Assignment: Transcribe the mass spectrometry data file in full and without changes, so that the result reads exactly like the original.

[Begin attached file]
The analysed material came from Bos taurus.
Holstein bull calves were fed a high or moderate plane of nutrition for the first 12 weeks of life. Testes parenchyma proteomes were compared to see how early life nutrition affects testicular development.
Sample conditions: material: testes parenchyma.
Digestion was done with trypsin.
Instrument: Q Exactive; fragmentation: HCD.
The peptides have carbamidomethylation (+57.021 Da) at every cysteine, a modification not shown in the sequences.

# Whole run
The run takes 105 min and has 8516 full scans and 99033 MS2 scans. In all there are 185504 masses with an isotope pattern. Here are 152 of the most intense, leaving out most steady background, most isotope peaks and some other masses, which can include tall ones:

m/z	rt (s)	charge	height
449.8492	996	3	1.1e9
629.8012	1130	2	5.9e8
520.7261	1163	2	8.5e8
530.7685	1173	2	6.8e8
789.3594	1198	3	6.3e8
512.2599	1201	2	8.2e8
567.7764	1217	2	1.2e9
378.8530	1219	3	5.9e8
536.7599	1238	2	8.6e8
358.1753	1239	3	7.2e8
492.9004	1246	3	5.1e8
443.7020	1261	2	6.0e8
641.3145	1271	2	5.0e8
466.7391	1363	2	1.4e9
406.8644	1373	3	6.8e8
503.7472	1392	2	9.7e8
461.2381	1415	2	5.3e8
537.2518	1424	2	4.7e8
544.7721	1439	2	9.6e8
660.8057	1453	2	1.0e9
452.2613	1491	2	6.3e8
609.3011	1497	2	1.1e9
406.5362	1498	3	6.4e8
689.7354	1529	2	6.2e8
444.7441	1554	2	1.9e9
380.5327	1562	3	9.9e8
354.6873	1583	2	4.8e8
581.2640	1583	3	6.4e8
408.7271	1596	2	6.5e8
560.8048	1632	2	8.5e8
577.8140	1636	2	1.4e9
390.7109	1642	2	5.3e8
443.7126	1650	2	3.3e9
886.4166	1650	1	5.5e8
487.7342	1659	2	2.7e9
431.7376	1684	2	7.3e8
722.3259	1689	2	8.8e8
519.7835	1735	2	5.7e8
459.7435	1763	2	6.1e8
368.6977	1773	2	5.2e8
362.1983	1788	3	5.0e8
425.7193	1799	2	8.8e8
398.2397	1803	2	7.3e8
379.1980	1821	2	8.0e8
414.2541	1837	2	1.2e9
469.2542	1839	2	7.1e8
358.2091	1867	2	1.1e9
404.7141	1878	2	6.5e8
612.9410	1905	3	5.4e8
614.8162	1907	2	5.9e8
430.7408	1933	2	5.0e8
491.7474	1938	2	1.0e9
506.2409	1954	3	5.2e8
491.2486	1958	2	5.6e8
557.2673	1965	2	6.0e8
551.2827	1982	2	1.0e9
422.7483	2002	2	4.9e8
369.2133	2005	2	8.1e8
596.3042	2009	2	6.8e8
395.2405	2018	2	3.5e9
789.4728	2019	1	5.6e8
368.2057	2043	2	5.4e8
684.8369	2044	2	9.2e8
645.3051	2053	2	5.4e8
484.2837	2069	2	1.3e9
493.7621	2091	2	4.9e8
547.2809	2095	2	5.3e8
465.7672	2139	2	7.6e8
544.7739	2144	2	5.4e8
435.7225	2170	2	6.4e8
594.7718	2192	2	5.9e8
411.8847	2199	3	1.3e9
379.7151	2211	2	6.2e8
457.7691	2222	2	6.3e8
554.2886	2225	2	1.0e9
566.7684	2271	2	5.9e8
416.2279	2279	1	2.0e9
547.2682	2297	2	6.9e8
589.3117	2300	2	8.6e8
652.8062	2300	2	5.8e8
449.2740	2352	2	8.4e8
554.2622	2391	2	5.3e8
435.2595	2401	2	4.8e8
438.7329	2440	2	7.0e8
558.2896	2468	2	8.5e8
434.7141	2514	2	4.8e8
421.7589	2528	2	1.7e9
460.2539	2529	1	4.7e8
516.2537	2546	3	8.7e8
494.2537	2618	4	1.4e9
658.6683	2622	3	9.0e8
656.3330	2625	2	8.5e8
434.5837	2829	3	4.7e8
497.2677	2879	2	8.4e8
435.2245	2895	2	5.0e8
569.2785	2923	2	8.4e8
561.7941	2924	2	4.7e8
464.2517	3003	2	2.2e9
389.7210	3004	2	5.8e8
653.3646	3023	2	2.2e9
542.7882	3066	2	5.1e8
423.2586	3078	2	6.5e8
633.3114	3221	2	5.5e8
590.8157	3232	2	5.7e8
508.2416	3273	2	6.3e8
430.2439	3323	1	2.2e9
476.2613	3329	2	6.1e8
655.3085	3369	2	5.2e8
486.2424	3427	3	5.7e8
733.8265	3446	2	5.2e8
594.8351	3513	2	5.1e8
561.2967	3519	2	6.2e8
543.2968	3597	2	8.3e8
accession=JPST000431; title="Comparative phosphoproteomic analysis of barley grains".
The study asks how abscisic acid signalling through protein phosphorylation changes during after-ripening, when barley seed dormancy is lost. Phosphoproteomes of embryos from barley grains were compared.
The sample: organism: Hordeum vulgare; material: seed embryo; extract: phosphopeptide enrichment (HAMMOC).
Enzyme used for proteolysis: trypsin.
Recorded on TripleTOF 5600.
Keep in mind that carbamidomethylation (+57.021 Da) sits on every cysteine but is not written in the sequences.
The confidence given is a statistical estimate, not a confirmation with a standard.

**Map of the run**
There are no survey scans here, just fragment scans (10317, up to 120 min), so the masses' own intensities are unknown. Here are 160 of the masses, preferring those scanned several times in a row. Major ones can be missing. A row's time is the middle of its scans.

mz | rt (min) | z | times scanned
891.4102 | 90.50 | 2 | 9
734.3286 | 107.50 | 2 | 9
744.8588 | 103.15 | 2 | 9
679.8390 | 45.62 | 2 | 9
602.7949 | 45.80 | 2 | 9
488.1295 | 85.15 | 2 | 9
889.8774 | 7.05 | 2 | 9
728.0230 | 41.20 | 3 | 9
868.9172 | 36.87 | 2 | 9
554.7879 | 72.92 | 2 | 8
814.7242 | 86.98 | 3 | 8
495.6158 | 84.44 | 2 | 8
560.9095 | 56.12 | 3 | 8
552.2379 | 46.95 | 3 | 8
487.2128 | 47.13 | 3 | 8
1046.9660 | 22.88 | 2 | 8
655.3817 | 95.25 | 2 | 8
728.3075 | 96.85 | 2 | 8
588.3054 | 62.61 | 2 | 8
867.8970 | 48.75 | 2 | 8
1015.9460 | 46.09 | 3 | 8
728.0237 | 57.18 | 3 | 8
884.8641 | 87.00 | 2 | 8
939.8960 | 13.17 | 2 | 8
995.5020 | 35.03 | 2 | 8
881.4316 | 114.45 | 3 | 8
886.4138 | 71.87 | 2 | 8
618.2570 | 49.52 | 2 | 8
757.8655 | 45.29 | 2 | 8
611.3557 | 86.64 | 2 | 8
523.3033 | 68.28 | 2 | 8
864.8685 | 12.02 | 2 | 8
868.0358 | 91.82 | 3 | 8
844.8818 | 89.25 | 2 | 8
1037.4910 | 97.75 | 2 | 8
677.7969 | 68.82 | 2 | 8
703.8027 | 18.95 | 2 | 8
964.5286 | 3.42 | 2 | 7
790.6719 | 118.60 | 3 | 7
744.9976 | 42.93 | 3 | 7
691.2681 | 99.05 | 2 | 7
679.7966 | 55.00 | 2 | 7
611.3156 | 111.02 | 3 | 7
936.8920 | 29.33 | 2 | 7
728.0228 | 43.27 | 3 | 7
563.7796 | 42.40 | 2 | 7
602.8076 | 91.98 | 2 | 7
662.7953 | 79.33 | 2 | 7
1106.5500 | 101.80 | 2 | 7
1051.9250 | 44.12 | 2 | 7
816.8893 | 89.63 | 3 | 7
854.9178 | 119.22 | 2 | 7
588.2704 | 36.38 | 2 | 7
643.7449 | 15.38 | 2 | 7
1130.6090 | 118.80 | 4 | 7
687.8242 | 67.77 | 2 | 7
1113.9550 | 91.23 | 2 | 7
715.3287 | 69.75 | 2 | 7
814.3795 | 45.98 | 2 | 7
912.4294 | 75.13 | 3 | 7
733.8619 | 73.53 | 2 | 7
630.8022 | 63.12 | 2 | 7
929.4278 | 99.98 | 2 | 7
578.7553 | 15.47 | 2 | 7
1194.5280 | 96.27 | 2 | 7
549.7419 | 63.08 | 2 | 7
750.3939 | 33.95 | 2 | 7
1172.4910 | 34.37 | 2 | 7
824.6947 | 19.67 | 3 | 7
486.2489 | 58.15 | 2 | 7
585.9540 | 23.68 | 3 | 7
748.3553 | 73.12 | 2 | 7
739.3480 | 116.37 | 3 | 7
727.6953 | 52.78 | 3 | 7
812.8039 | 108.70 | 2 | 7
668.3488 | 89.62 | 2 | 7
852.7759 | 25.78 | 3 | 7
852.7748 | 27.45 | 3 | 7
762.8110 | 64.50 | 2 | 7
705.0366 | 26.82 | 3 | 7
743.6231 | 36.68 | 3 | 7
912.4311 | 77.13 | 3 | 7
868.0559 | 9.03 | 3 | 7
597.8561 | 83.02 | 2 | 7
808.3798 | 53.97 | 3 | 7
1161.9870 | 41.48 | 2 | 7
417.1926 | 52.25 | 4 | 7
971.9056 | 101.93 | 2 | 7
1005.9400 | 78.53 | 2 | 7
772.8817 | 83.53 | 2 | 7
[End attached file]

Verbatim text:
The analysed material came from Bos taurus.
Holstein bull calves were fed a high or moderate plane of nutrition for the first 12 weeks of life. Testes parenchyma proteomes were compared to see how early life nutrition affects testicular development.
Sample conditions: material: testes parenchyma.
Digestion was done with trypsin.
Instrument: Q Exactive; fragmentation: HCD.
The peptides have carbamidomethylation (+57.021 Da) at every cysteine, a modification not shown in the sequences.

# Whole run
The run takes 105 min and has 8516 full scans and 99033 MS2 scans. In all there are 185504 masses with an isotope pattern. Here are 152 of the most intense, leaving out most steady background, most isotope peaks and some other masses, which can include tall ones:

m/z	rt (s)	charge	height
449.8492	996	3	1.1e9
629.8012	1130	2	5.9e8
520.7261	1163	2	8.5e8
530.7685	1173	2	6.8e8
789.3594	1198	3	6.3e8
512.2599	1201	2	8.2e8
567.7764	1217	2	1.2e9
378.8530	1219	3	5.9e8
536.7599	1238	2	8.6e8
358.1753	1239	3	7.2e8
492.9004	1246	3	5.1e8
443.7020	1261	2	6.0e8
641.3145	1271	2	5.0e8
466.7391	1363	2	1.4e9
406.8644	1373	3	6.8e8
503.7472	1392	2	9.7e8
461.2381	1415	2	5.3e8
537.2518	1424	2	4.7e8
544.7721	1439	2	9.6e8
660.8057	1453	2	1.0e9
452.2613	1491	2	6.3e8
609.3011	1497	2	1.1e9
406.5362	1498	3	6.4e8
689.7354	1529	2	6.2e8
444.7441	1554	2	1.9e9
380.5327	1562	3	9.9e8
354.6873	1583	2	4.8e8
581.2640	1583	3	6.4e8
408.7271	1596	2	6.5e8
560.8048	1632	2	8.5e8
577.8140	1636	2	1.4e9
390.7109	1642	2	5.3e8
443.7126	1650	2	3.3e9
886.4166	1650	1	5.5e8
487.7342	1659	2	2.7e9
431.7376	1684	2	7.3e8
722.3259	1689	2	8.8e8
519.7835	1735	2	5.7e8
459.7435	1763	2	6.1e8
368.6977	1773	2	5.2e8
362.1983	1788	3	5.0e8
425.7193	1799	2	8.8e8
398.2397	1803	2	7.3e8
379.1980	1821	2	8.0e8
414.2541	1837	2	1.2e9
469.2542	1839	2	7.1e8
358.2091	1867	2	1.1e9
404.7141	1878	2	6.5e8
612.9410	1905	3	5.4e8
614.8162	1907	2	5.9e8
430.7408	1933	2	5.0e8
491.7474	1938	2	1.0e9
506.2409	1954	3	5.2e8
491.2486	1958	2	5.6e8
557.2673	1965	2	6.0e8
551.2827	1982	2	1.0e9
422.7483	2002	2	4.9e8
369.2133	2005	2	8.1e8
596.3042	2009	2	6.8e8
395.2405	2018	2	3.5e9
789.4728	2019	1	5.6e8
368.2057	2043	2	5.4e8
684.8369	2044	2	9.2e8
645.3051	2053	2	5.4e8
484.2837	2069	2	1.3e9
493.7621	2091	2	4.9e8
547.2809	2095	2	5.3e8
465.7672	2139	2	7.6e8
544.7739	2144	2	5.4e8
435.7225	2170	2	6.4e8
594.7718	2192	2	5.9e8
411.8847	2199	3	1.3e9
379.7151	2211	2	6.2e8
457.7691	2222	2	6.3e8
554.2886	2225	2	1.0e9
566.7684	2271	2	5.9e8
416.2279	2279	1	2.0e9
547.2682	2297	2	6.9e8
589.3117	2300	2	8.6e8
652.8062	2300	2	5.8e8
449.2740	2352	2	8.4e8
554.2622	2391	2	5.3e8
435.2595	2401	2	4.8e8
438.7329	2440	2	7.0e8
558.2896	2468	2	8.5e8
434.7141	2514	2	4.8e8
421.7589	2528	2	1.7e9
460.2539	2529	1	4.7e8
516.2537	2546	3	8.7e8
494.2537	2618	4	1.4e9
658.6683	2622	3	9.0e8
656.3330	2625	2	8.5e8
434.5837	2829	3	4.7e8
497.2677	2879	2	8.4e8
435.2245	2895	2	5.0e8
569.2785	2923	2	8.4e8
561.7941	2924	2	4.7e8
464.2517	3003	2	2.2e9
389.7210	3004	2	5.8e8
653.3646	3023	2	2.2e9
542.7882	3066	2	5.1e8
423.2586	3078	2	6.5e8
633.3114	3221	2	5.5e8
590.8157	3232	2	5.7e8
508.2416	3273	2	6.3e8
430.2439	3323	1	2.2e9
476.2613	3329	2	6.1e8
655.3085	3369	2	5.2e8
486.2424	3427	3	5.7e8
733.8265	3446	2	5.2e8
594.8351	3513	2	5.1e8
561.2967	3519	2	6.2e8
543.2968	3597	2	8.3e8
accession=JPST000431; title="Comparative phosphoproteomic analysis of barley grains".
The study asks how abscisic acid signalling through protein phosphorylation changes during after-ripening, when barley seed dormancy is lost. Phosphoproteomes of embryos from barley grains were compared.
The sample: organism: Hordeum vulgare; material: seed embryo; extract: phosphopeptide enrichment (HAMMOC).
Enzyme used for proteolysis: trypsin.
Recorded on TripleTOF 5600.
Keep in mind that carbamidomethylation (+57.021 Da) sits on every cysteine but is not written in the sequences.
The confidence given is a statistical estimate, not a confirmation with a standard.

**Map of the run**
There are no survey scans here, just fragment scans (10317, up to 120 min), so the masses' own intensities are unknown. Here are 160 of the masses, preferring those scanned several times in a row. Major ones can be missing. A row's time is the middle of its scans.

mz | rt (min) | z | times scanned
891.4102 | 90.50 | 2 | 9
734.3286 | 107.50 | 2 | 9
744.8588 | 103.15 | 2 | 9
679.8390 | 45.62 | 2 | 9
602.7949 | 45.80 | 2 | 9
488.1295 | 85.15 | 2 | 9
889.8774 | 7.05 | 2 | 9
728.0230 | 41.20 | 3 | 9
868.9172 | 36.87 | 2 | 9
554.7879 | 72.92 | 2 | 8
814.7242 | 86.98 | 3 | 8
495.6158 | 84.44 | 2 | 8
560.9095 | 56.12 | 3 | 8
552.2379 | 46.95 | 3 | 8
487.2128 | 47.13 | 3 | 8
1046.9660 | 22.88 | 2 | 8
655.3817 | 95.25 | 2 | 8
728.3075 | 96.85 | 2 | 8
588.3054 | 62.61 | 2 | 8
867.8970 | 48.75 | 2 | 8
1015.9460 | 46.09 | 3 | 8
728.0237 | 57.18 | 3 | 8
884.8641 | 87.00 | 2 | 8
939.8960 | 13.17 | 2 | 8
995.5020 | 35.03 | 2 | 8
881.4316 | 114.45 | 3 | 8
886.4138 | 71.87 | 2 | 8
618.2570 | 49.52 | 2 | 8
757.8655 | 45.29 | 2 | 8
611.3557 | 86.64 | 2 | 8
523.3033 | 68.28 | 2 | 8
864.8685 | 12.02 | 2 | 8
868.0358 | 91.82 | 3 | 8
844.8818 | 89.25 | 2 | 8
1037.4910 | 97.75 | 2 | 8
677.7969 | 68.82 | 2 | 8
703.8027 | 18.95 | 2 | 8
964.5286 | 3.42 | 2 | 7
790.6719 | 118.60 | 3 | 7
744.9976 | 42.93 | 3 | 7
691.2681 | 99.05 | 2 | 7
679.7966 | 55.00 | 2 | 7
611.3156 | 111.02 | 3 | 7
936.8920 | 29.33 | 2 | 7
728.0228 | 43.27 | 3 | 7
563.7796 | 42.40 | 2 | 7
602.8076 | 91.98 | 2 | 7
662.7953 | 79.33 | 2 | 7
1106.5500 | 101.80 | 2 | 7
1051.9250 | 44.12 | 2 | 7
816.8893 | 89.63 | 3 | 7
854.9178 | 119.22 | 2 | 7
588.2704 | 36.38 | 2 | 7
643.7449 | 15.38 | 2 | 7
1130.6090 | 118.80 | 4 | 7
687.8242 | 67.77 | 2 | 7
1113.9550 | 91.23 | 2 | 7
715.3287 | 69.75 | 2 | 7
814.3795 | 45.98 | 2 | 7
912.4294 | 75.13 | 3 | 7
733.8619 | 73.53 | 2 | 7
630.8022 | 63.12 | 2 | 7
929.4278 | 99.98 | 2 | 7
578.7553 | 15.47 | 2 | 7
1194.5280 | 96.27 | 2 | 7
549.7419 | 63.08 | 2 | 7
750.3939 | 33.95 | 2 | 7
1172.4910 | 34.37 | 2 | 7
824.6947 | 19.67 | 3 | 7
486.2489 | 58.15 | 2 | 7
585.9540 | 23.68 | 3 | 7
748.3553 | 73.12 | 2 | 7
739.3480 | 116.37 | 3 | 7
727.6953 | 52.78 | 3 | 7
812.8039 | 108.70 | 2 | 7
668.3488 | 89.62 | 2 | 7
852.7759 | 25.78 | 3 | 7
852.7748 | 27.45 | 3 | 7
762.8110 | 64.50 | 2 | 7
705.0366 | 26.82 | 3 | 7
743.6231 | 36.68 | 3 | 7
912.4311 | 77.13 | 3 | 7
868.0559 | 9.03 | 3 | 7
597.8561 | 83.02 | 2 | 7
808.3798 | 53.97 | 3 | 7
1161.9870 | 41.48 | 2 | 7
417.1926 | 52.25 | 4 | 7
971.9056 | 101.93 | 2 | 7
1005.9400 | 78.53 | 2 | 7
772.8817 | 83.53 | 2 | 7